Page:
practice. The literature on cognitive changes related to mindfulness      A prospective, single-blind randomized clinical trial was conducted with
suggests that through practice of shifting attention and assuming a       146 outpatient veterans diagnosed with military-related PTSD. Subjects were
                                                                          randomly assigned to either (a) medication and case management alone
nonjudgmental stance, patients may learn to be less reactive to
                                                                          (i.e., treatment-as-usual [TAU]), or (b) TAU augmented by a 6-week group
intrusive or ruminative thoughts. Mantra meditation has more
                                                                          mantram repetition program (MRP + TAU). A total of 136 veterans (66 in
commonly been linked to decreasing physiological arousal. For             MRP + TAU; 70 in TAU) completed posttreatment assessments. An intent-to-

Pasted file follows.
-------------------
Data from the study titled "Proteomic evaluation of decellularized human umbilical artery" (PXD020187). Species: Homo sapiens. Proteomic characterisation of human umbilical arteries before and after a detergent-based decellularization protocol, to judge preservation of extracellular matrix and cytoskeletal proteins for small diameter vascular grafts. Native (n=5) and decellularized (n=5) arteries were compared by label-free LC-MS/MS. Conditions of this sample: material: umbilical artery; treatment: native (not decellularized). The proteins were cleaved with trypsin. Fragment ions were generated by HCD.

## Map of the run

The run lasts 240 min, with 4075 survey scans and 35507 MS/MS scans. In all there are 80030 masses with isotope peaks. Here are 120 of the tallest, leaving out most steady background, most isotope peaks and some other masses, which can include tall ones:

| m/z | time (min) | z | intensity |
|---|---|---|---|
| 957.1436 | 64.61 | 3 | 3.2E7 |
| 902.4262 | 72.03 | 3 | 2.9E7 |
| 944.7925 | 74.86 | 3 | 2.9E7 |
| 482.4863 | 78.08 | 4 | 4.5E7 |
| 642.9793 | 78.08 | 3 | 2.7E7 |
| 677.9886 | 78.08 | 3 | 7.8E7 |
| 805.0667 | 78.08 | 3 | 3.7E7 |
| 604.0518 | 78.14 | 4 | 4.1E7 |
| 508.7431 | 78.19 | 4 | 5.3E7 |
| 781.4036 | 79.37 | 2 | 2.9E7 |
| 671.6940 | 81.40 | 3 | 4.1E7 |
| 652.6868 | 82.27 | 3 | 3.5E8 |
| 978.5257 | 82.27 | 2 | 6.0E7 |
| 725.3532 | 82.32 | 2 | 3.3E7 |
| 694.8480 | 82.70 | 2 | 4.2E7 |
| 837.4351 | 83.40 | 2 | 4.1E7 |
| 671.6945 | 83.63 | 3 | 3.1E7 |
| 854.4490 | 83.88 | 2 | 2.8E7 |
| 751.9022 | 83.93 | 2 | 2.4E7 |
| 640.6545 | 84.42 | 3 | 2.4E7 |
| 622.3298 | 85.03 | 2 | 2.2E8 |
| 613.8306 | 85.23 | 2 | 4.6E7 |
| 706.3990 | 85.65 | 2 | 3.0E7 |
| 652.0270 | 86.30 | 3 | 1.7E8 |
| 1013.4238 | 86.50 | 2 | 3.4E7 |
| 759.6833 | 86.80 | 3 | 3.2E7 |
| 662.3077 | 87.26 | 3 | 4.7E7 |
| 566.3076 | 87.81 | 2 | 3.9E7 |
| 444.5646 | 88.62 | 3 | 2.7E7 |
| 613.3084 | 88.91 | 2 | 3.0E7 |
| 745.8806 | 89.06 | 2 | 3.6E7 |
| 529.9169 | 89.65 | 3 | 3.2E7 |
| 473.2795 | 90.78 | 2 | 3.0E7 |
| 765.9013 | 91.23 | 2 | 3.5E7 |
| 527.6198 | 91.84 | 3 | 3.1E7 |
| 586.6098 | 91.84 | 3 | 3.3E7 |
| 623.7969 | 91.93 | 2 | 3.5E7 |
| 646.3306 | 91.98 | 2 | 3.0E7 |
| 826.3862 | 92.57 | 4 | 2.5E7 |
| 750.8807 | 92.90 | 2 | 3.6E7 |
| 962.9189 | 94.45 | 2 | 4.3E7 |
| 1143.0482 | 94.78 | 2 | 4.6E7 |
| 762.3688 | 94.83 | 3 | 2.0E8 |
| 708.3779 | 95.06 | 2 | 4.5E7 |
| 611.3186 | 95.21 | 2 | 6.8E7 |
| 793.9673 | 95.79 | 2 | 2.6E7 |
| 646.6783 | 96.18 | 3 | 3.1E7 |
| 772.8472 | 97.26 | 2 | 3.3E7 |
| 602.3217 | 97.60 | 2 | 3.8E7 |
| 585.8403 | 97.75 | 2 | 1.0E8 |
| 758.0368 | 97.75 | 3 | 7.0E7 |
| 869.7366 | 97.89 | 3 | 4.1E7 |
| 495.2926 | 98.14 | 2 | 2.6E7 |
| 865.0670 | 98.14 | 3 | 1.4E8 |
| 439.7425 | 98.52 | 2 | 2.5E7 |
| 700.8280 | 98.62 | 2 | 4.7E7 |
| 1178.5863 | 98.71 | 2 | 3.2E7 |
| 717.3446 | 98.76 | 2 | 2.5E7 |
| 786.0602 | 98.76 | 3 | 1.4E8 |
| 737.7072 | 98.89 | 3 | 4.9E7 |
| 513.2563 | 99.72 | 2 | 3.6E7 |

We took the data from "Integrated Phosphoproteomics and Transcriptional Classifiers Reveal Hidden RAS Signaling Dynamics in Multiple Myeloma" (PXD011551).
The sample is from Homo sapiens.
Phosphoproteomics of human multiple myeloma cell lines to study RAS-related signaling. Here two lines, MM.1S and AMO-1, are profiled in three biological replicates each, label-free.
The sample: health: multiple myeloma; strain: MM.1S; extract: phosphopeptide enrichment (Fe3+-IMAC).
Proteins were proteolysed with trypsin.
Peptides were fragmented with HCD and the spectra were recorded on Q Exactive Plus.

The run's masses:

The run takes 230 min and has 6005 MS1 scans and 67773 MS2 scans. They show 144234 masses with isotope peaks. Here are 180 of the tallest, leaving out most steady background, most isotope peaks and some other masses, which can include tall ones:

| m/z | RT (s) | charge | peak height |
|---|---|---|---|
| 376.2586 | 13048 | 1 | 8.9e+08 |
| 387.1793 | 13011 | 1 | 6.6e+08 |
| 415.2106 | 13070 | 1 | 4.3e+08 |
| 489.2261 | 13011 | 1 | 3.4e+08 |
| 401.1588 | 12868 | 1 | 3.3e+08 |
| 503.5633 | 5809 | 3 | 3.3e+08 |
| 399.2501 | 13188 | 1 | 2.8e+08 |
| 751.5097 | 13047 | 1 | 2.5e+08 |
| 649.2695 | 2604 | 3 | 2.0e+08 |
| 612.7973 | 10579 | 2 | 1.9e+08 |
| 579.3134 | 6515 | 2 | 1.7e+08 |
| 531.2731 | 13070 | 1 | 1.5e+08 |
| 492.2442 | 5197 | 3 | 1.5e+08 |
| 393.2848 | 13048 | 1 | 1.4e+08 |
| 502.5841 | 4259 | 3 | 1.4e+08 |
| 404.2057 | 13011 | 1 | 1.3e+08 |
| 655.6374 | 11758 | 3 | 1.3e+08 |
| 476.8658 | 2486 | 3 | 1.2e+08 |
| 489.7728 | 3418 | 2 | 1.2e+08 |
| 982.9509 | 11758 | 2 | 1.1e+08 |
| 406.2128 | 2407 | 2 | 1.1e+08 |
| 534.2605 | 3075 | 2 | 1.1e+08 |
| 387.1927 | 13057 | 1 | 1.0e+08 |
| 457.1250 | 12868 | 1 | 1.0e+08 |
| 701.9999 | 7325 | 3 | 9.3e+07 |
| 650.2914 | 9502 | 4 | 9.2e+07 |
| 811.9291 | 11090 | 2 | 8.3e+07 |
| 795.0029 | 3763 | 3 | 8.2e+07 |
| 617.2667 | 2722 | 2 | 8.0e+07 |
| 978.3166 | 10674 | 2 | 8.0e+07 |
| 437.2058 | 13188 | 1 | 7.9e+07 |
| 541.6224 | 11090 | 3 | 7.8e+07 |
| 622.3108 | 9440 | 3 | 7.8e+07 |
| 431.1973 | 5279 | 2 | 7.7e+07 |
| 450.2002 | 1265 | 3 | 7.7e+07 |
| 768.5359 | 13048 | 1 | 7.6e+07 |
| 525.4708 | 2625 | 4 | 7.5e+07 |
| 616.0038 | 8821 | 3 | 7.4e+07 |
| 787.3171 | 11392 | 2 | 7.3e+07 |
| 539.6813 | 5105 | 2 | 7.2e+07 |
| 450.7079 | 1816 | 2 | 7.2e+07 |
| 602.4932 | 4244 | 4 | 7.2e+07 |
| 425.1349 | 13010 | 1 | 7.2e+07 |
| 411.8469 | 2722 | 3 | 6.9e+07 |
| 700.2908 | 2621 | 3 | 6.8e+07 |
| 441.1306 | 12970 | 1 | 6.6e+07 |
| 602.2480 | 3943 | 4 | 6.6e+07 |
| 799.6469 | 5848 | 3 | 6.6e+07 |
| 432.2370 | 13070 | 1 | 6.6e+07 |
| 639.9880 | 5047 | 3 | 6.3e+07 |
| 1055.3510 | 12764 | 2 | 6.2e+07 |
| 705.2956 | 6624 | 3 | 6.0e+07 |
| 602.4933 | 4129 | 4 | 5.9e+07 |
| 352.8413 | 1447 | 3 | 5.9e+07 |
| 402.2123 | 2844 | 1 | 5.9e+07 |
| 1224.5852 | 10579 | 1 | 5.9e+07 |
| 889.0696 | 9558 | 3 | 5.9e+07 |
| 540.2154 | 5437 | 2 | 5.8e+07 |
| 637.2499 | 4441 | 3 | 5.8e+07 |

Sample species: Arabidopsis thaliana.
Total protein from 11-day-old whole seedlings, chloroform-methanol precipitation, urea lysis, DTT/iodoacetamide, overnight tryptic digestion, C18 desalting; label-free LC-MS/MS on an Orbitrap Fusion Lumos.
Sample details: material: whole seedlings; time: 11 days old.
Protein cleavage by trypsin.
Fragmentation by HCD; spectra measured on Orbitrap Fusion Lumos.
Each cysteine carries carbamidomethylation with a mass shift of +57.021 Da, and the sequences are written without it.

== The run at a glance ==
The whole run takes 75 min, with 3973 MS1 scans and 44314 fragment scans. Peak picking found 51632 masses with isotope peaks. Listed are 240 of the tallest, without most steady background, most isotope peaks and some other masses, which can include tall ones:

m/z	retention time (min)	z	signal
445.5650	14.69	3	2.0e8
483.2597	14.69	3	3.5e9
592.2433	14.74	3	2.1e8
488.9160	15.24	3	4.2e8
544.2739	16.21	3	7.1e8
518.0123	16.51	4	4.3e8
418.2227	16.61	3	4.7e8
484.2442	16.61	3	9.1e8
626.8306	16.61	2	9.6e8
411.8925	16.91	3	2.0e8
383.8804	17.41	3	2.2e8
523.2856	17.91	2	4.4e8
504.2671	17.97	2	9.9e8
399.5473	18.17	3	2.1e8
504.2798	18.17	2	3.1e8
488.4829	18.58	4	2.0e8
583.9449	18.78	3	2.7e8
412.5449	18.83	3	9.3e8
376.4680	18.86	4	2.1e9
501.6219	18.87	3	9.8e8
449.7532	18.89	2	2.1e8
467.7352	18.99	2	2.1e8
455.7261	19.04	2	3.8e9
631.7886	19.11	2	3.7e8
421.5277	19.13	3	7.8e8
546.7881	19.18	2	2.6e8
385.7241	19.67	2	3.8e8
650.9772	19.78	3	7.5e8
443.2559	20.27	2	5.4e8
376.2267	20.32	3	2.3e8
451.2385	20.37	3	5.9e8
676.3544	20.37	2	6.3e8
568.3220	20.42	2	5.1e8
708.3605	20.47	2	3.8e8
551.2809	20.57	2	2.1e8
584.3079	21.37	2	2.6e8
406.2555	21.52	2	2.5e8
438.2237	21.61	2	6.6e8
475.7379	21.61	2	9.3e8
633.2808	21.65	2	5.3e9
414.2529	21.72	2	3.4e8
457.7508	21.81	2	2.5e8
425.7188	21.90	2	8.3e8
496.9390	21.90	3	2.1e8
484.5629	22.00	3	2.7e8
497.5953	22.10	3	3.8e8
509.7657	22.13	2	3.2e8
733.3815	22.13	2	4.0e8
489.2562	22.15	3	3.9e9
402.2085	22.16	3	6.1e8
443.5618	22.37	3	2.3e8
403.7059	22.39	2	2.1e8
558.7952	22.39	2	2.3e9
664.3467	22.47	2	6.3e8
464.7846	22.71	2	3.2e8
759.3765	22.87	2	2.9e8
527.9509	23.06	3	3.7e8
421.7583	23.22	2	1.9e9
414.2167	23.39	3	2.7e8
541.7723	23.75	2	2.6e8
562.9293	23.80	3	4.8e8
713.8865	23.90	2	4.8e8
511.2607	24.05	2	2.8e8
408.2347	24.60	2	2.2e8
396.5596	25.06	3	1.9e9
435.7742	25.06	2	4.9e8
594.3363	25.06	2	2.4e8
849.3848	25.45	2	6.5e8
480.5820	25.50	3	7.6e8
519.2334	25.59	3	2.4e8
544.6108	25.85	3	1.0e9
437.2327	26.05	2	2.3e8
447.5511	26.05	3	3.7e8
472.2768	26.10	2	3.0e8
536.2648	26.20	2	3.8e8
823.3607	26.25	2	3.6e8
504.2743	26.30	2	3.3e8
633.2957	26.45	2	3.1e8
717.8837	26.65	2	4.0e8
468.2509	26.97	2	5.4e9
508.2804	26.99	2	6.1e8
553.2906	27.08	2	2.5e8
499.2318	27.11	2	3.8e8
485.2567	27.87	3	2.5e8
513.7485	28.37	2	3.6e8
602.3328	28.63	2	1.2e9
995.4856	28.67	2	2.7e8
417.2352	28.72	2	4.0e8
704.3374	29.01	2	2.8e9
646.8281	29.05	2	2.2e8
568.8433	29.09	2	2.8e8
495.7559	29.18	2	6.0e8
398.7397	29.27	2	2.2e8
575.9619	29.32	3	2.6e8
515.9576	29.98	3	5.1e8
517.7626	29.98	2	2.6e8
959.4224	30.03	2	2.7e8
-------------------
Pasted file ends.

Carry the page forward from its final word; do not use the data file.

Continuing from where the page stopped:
patients with PTSD, this may be a good coping strategy for times          treat analysis indicated significantly greater symptom reductions in self-
when memories are intentionally (as in exposure-based therapy) or         reported and clinician-rated PTSD symptoms in the MRP + TAU compared
unintentionally triggered. Compassion meditation, which involves          with TAU alone. At posttreatment, 24% of MRP + TAU subjects, compared
directing feelings of warmth and compassion towards others, has           with 12% TAU subjects, had clinically meaningful improvements in PTSD